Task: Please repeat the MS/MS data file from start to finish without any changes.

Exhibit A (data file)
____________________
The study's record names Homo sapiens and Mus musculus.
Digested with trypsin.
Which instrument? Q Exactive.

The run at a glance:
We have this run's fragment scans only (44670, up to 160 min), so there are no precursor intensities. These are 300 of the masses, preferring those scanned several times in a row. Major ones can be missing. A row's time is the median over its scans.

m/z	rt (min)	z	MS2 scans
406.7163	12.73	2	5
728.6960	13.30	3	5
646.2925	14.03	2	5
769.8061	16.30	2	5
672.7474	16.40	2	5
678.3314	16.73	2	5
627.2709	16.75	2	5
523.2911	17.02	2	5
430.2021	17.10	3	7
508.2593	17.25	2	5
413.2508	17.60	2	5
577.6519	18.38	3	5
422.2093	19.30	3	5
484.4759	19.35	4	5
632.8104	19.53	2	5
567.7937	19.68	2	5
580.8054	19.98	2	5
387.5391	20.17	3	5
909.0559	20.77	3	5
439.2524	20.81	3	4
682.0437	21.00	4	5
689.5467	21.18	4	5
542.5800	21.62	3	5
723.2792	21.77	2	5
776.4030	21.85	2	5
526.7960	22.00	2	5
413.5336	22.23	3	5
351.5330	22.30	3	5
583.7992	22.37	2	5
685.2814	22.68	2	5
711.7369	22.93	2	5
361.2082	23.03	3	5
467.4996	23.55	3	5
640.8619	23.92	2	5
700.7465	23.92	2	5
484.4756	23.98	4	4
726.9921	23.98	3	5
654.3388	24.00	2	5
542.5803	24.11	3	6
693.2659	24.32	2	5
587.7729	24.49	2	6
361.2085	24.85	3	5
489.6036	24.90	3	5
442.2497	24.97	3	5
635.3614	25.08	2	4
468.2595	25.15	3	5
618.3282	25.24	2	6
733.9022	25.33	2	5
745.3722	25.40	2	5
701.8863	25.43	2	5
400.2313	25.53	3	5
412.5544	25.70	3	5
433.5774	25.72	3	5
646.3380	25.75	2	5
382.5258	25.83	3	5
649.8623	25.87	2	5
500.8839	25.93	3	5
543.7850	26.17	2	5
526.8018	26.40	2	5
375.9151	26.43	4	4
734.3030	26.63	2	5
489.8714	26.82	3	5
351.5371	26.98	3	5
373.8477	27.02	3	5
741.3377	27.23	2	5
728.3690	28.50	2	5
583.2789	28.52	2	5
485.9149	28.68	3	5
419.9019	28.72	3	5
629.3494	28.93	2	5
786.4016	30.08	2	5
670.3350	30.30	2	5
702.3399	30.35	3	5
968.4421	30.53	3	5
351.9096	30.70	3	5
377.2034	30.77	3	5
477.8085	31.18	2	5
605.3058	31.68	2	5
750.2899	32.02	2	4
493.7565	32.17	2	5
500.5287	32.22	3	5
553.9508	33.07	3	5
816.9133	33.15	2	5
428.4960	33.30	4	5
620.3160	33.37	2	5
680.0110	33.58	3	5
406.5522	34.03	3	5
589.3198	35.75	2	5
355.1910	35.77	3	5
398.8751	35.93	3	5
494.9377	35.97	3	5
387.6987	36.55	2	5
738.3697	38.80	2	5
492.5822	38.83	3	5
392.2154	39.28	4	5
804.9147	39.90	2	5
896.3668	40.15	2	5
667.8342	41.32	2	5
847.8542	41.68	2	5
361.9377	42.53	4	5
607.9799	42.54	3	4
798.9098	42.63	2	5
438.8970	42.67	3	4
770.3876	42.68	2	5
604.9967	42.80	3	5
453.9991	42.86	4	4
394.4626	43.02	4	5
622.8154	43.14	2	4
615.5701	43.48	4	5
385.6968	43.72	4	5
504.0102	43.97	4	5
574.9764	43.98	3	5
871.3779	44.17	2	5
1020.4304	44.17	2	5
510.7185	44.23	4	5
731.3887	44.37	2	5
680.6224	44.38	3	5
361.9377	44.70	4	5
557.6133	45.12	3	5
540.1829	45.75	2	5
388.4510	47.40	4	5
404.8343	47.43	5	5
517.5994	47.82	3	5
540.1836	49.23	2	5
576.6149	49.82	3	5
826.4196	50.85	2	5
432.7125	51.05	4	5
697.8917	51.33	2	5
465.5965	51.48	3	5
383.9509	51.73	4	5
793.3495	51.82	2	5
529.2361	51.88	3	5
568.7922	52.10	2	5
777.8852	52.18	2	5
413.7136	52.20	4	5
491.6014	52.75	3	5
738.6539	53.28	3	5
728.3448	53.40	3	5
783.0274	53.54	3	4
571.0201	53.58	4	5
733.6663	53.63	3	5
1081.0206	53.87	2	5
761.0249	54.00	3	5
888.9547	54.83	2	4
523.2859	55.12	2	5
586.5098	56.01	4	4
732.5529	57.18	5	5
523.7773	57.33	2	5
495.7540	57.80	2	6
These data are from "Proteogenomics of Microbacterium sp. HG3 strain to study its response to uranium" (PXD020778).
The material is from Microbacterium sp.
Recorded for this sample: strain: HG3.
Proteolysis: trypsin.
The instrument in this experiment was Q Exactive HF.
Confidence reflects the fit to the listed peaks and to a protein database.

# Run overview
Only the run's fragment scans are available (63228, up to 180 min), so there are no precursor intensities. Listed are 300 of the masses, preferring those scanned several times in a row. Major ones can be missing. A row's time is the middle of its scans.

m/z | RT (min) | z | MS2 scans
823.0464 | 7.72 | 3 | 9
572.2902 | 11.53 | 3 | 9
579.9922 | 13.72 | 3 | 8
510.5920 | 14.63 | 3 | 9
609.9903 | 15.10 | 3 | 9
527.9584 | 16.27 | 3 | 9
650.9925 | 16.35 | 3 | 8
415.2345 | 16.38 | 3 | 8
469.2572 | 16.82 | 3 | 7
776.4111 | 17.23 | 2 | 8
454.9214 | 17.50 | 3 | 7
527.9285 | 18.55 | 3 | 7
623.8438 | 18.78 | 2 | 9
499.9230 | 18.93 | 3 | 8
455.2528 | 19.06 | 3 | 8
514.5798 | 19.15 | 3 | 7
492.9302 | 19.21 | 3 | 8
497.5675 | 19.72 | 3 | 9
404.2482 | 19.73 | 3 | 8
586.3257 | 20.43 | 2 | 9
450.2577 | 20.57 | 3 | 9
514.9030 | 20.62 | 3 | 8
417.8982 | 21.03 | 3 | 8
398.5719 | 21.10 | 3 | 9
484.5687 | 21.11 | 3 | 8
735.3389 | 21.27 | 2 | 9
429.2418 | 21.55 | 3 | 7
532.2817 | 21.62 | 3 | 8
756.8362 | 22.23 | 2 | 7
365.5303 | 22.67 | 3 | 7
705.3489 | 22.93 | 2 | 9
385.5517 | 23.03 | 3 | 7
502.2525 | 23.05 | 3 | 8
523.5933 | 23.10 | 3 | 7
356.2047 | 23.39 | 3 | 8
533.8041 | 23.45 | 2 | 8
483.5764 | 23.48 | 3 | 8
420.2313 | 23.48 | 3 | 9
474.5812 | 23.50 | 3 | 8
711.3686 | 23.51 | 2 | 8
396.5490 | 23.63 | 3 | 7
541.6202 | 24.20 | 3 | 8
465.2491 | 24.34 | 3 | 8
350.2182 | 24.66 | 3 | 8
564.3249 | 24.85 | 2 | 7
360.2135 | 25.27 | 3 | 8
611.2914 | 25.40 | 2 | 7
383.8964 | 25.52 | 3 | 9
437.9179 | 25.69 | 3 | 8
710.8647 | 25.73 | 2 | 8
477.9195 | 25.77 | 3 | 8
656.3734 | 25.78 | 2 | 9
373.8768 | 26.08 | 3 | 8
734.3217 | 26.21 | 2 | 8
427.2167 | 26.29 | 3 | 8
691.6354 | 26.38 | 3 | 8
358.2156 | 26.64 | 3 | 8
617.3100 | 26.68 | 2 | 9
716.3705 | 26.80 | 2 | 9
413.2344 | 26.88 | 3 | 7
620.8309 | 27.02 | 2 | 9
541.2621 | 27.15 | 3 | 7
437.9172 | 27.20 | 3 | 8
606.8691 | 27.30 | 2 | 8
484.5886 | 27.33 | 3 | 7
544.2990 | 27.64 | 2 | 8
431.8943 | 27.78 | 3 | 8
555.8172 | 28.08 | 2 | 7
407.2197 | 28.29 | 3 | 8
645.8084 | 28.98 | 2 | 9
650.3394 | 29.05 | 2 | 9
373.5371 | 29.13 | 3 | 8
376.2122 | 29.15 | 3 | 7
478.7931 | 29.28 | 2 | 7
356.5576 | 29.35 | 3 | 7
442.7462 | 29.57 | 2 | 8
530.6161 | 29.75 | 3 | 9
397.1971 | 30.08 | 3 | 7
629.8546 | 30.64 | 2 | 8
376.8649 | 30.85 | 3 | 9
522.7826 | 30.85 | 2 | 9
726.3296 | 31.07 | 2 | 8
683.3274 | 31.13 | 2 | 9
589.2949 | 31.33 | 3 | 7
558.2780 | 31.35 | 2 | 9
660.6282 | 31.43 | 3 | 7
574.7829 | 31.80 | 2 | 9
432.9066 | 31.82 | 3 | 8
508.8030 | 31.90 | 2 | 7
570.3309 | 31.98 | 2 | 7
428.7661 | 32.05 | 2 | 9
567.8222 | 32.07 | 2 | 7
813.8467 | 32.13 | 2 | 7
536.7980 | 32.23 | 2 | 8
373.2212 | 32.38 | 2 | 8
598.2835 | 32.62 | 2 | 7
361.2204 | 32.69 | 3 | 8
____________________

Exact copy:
The study's record names Homo sapiens and Mus musculus.
Digested with trypsin.
Which instrument? Q Exactive.

The run at a glance:
We have this run's fragment scans only (44670, up to 160 min), so there are no precursor intensities. These are 300 of the masses, preferring those scanned several times in a row. Major ones can be missing. A row's time is the median over its scans.

m/z	rt (min)	z	MS2 scans
406.7163	12.73	2	5
728.6960	13.30	3	5
646.2925	14.03	2	5
769.8061	16.30	2	5
672.7474	16.40	2	5
678.3314	16.73	2	5
627.2709	16.75	2	5
523.2911	17.02	2	5
430.2021	17.10	3	7
508.2593	17.25	2	5
413.2508	17.60	2	5
577.6519	18.38	3	5
422.2093	19.30	3	5
484.4759	19.35	4	5
632.8104	19.53	2	5
567.7937	19.68	2	5
580.8054	19.98	2	5
387.5391	20.17	3	5
909.0559	20.77	3	5
439.2524	20.81	3	4
682.0437	21.00	4	5
689.5467	21.18	4	5
542.5800	21.62	3	5
723.2792	21.77	2	5
776.4030	21.85	2	5
526.7960	22.00	2	5
413.5336	22.23	3	5
351.5330	22.30	3	5
583.7992	22.37	2	5
685.2814	22.68	2	5
711.7369	22.93	2	5
361.2082	23.03	3	5
467.4996	23.55	3	5
640.8619	23.92	2	5
700.7465	23.92	2	5
484.4756	23.98	4	4
726.9921	23.98	3	5
654.3388	24.00	2	5
542.5803	24.11	3	6
693.2659	24.32	2	5
587.7729	24.49	2	6
361.2085	24.85	3	5
489.6036	24.90	3	5
442.2497	24.97	3	5
635.3614	25.08	2	4
468.2595	25.15	3	5
618.3282	25.24	2	6
733.9022	25.33	2	5
745.3722	25.40	2	5
701.8863	25.43	2	5
400.2313	25.53	3	5
412.5544	25.70	3	5
433.5774	25.72	3	5
646.3380	25.75	2	5
382.5258	25.83	3	5
649.8623	25.87	2	5
500.8839	25.93	3	5
543.7850	26.17	2	5
526.8018	26.40	2	5
375.9151	26.43	4	4
734.3030	26.63	2	5
489.8714	26.82	3	5
351.5371	26.98	3	5
373.8477	27.02	3	5
741.3377	27.23	2	5
728.3690	28.50	2	5
583.2789	28.52	2	5
485.9149	28.68	3	5
419.9019	28.72	3	5
629.3494	28.93	2	5
786.4016	30.08	2	5
670.3350	30.30	2	5
702.3399	30.35	3	5
968.4421	30.53	3	5
351.9096	30.70	3	5
377.2034	30.77	3	5
477.8085	31.18	2	5
605.3058	31.68	2	5
750.2899	32.02	2	4
493.7565	32.17	2	5
500.5287	32.22	3	5
553.9508	33.07	3	5
816.9133	33.15	2	5
428.4960	33.30	4	5
620.3160	33.37	2	5
680.0110	33.58	3	5
406.5522	34.03	3	5
589.3198	35.75	2	5
355.1910	35.77	3	5
398.8751	35.93	3	5
494.9377	35.97	3	5
387.6987	36.55	2	5
738.3697	38.80	2	5
492.5822	38.83	3	5
392.2154	39.28	4	5
804.9147	39.90	2	5
896.3668	40.15	2	5
667.8342	41.32	2	5
847.8542	41.68	2	5
361.9377	42.53	4	5
607.9799	42.54	3	4
798.9098	42.63	2	5
438.8970	42.67	3	4
770.3876	42.68	2	5
604.9967	42.80	3	5
453.9991	42.86	4	4
394.4626	43.02	4	5
622.8154	43.14	2	4
615.5701	43.48	4	5
385.6968	43.72	4	5
504.0102	43.97	4	5
574.9764	43.98	3	5
871.3779	44.17	2	5
1020.4304	44.17	2	5
510.7185	44.23	4	5
731.3887	44.37	2	5
680.6224	44.38	3	5
361.9377	44.70	4	5
557.6133	45.12	3	5
540.1829	45.75	2	5
388.4510	47.40	4	5
404.8343	47.43	5	5
517.5994	47.82	3	5
540.1836	49.23	2	5
576.6149	49.82	3	5
826.4196	50.85	2	5
432.7125	51.05	4	5
697.8917	51.33	2	5
465.5965	51.48	3	5
383.9509	51.73	4	5
793.3495	51.82	2	5
529.2361	51.88	3	5
568.7922	52.10	2	5
777.8852	52.18	2	5
413.7136	52.20	4	5
491.6014	52.75	3	5
738.6539	53.28	3	5
728.3448	53.40	3	5
783.0274	53.54	3	4
571.0201	53.58	4	5
733.6663	53.63	3	5
1081.0206	53.87	2	5
761.0249	54.00	3	5
888.9547	54.83	2	4
523.2859	55.12	2	5
586.5098	56.01	4	4
732.5529	57.18	5	5
523.7773	57.33	2	5
495.7540	57.80	2	6
These data are from "Proteogenomics of Microbacterium sp. HG3 strain to study its response to uranium" (PXD020778).
The material is from Microbacterium sp.
Recorded for this sample: strain: HG3.
Proteolysis: trypsin.
The instrument in this experiment was Q Exactive HF.
Confidence reflects the fit to the listed peaks and to a protein database.

# Run overview
Only the run's fragment scans are available (63228, up to 180 min), so there are no precursor intensities. Listed are 300 of the masses, preferring those scanned several times in a row. Major ones can be missing. A row's time is the middle of its scans.

m/z | RT (min) | z | MS2 scans
823.0464 | 7.72 | 3 | 9
572.2902 | 11.53 | 3 | 9
579.9922 | 13.72 | 3 | 8
510.5920 | 14.63 | 3 | 9
609.9903 | 15.10 | 3 | 9
527.9584 | 16.27 | 3 | 9
650.9925 | 16.35 | 3 | 8
415.2345 | 16.38 | 3 | 8
469.2572 | 16.82 | 3 | 7
776.4111 | 17.23 | 2 | 8
454.9214 | 17.50 | 3 | 7
527.9285 | 18.55 | 3 | 7
623.8438 | 18.78 | 2 | 9
499.9230 | 18.93 | 3 | 8
455.2528 | 19.06 | 3 | 8
514.5798 | 19.15 | 3 | 7
492.9302 | 19.21 | 3 | 8
497.5675 | 19.72 | 3 | 9
404.2482 | 19.73 | 3 | 8
586.3257 | 20.43 | 2 | 9
450.2577 | 20.57 | 3 | 9
514.9030 | 20.62 | 3 | 8
417.8982 | 21.03 | 3 | 8
398.5719 | 21.10 | 3 | 9
484.5687 | 21.11 | 3 | 8
735.3389 | 21.27 | 2 | 9
429.2418 | 21.55 | 3 | 7
532.2817 | 21.62 | 3 | 8
756.8362 | 22.23 | 2 | 7
365.5303 | 22.67 | 3 | 7
705.3489 | 22.93 | 2 | 9
385.5517 | 23.03 | 3 | 7
502.2525 | 23.05 | 3 | 8
523.5933 | 23.10 | 3 | 7
356.2047 | 23.39 | 3 | 8
533.8041 | 23.45 | 2 | 8
483.5764 | 23.48 | 3 | 8
420.2313 | 23.48 | 3 | 9
474.5812 | 23.50 | 3 | 8
711.3686 | 23.51 | 2 | 8
396.5490 | 23.63 | 3 | 7
541.6202 | 24.20 | 3 | 8
465.2491 | 24.34 | 3 | 8
350.2182 | 24.66 | 3 | 8
564.3249 | 24.85 | 2 | 7
360.2135 | 25.27 | 3 | 8
611.2914 | 25.40 | 2 | 7
383.8964 | 25.52 | 3 | 9
437.9179 | 25.69 | 3 | 8
710.8647 | 25.73 | 2 | 8
477.9195 | 25.77 | 3 | 8
656.3734 | 25.78 | 2 | 9
373.8768 | 26.08 | 3 | 8
734.3217 | 26.21 | 2 | 8
427.2167 | 26.29 | 3 | 8
691.6354 | 26.38 | 3 | 8
358.2156 | 26.64 | 3 | 8
617.3100 | 26.68 | 2 | 9
716.3705 | 26.80 | 2 | 9
413.2344 | 26.88 | 3 | 7
620.8309 | 27.02 | 2 | 9
541.2621 | 27.15 | 3 | 7
437.9172 | 27.20 | 3 | 8
606.8691 | 27.30 | 2 | 8
484.5886 | 27.33 | 3 | 7
544.2990 | 27.64 | 2 | 8
431.8943 | 27.78 | 3 | 8
555.8172 | 28.08 | 2 | 7
407.2197 | 28.29 | 3 | 8
645.8084 | 28.98 | 2 | 9
650.3394 | 29.05 | 2 | 9
373.5371 | 29.13 | 3 | 8
376.2122 | 29.15 | 3 | 7
478.7931 | 29.28 | 2 | 7
356.5576 | 29.35 | 3 | 7
442.7462 | 29.57 | 2 | 8
530.6161 | 29.75 | 3 | 9
397.1971 | 30.08 | 3 | 7
629.8546 | 30.64 | 2 | 8
376.8649 | 30.85 | 3 | 9
522.7826 | 30.85 | 2 | 9
726.3296 | 31.07 | 2 | 8
683.3274 | 31.13 | 2 | 9
589.2949 | 31.33 | 3 | 7
558.2780 | 31.35 | 2 | 9
660.6282 | 31.43 | 3 | 7
574.7829 | 31.80 | 2 | 9
432.9066 | 31.82 | 3 | 8
508.8030 | 31.90 | 2 | 7
570.3309 | 31.98 | 2 | 7
428.7661 | 32.05 | 2 | 9
567.8222 | 32.07 | 2 | 7
813.8467 | 32.13 | 2 | 7
536.7980 | 32.23 | 2 | 8
373.2212 | 32.38 | 2 | 8
598.2835 | 32.62 | 2 | 7
361.2204 | 32.69 | 3 | 8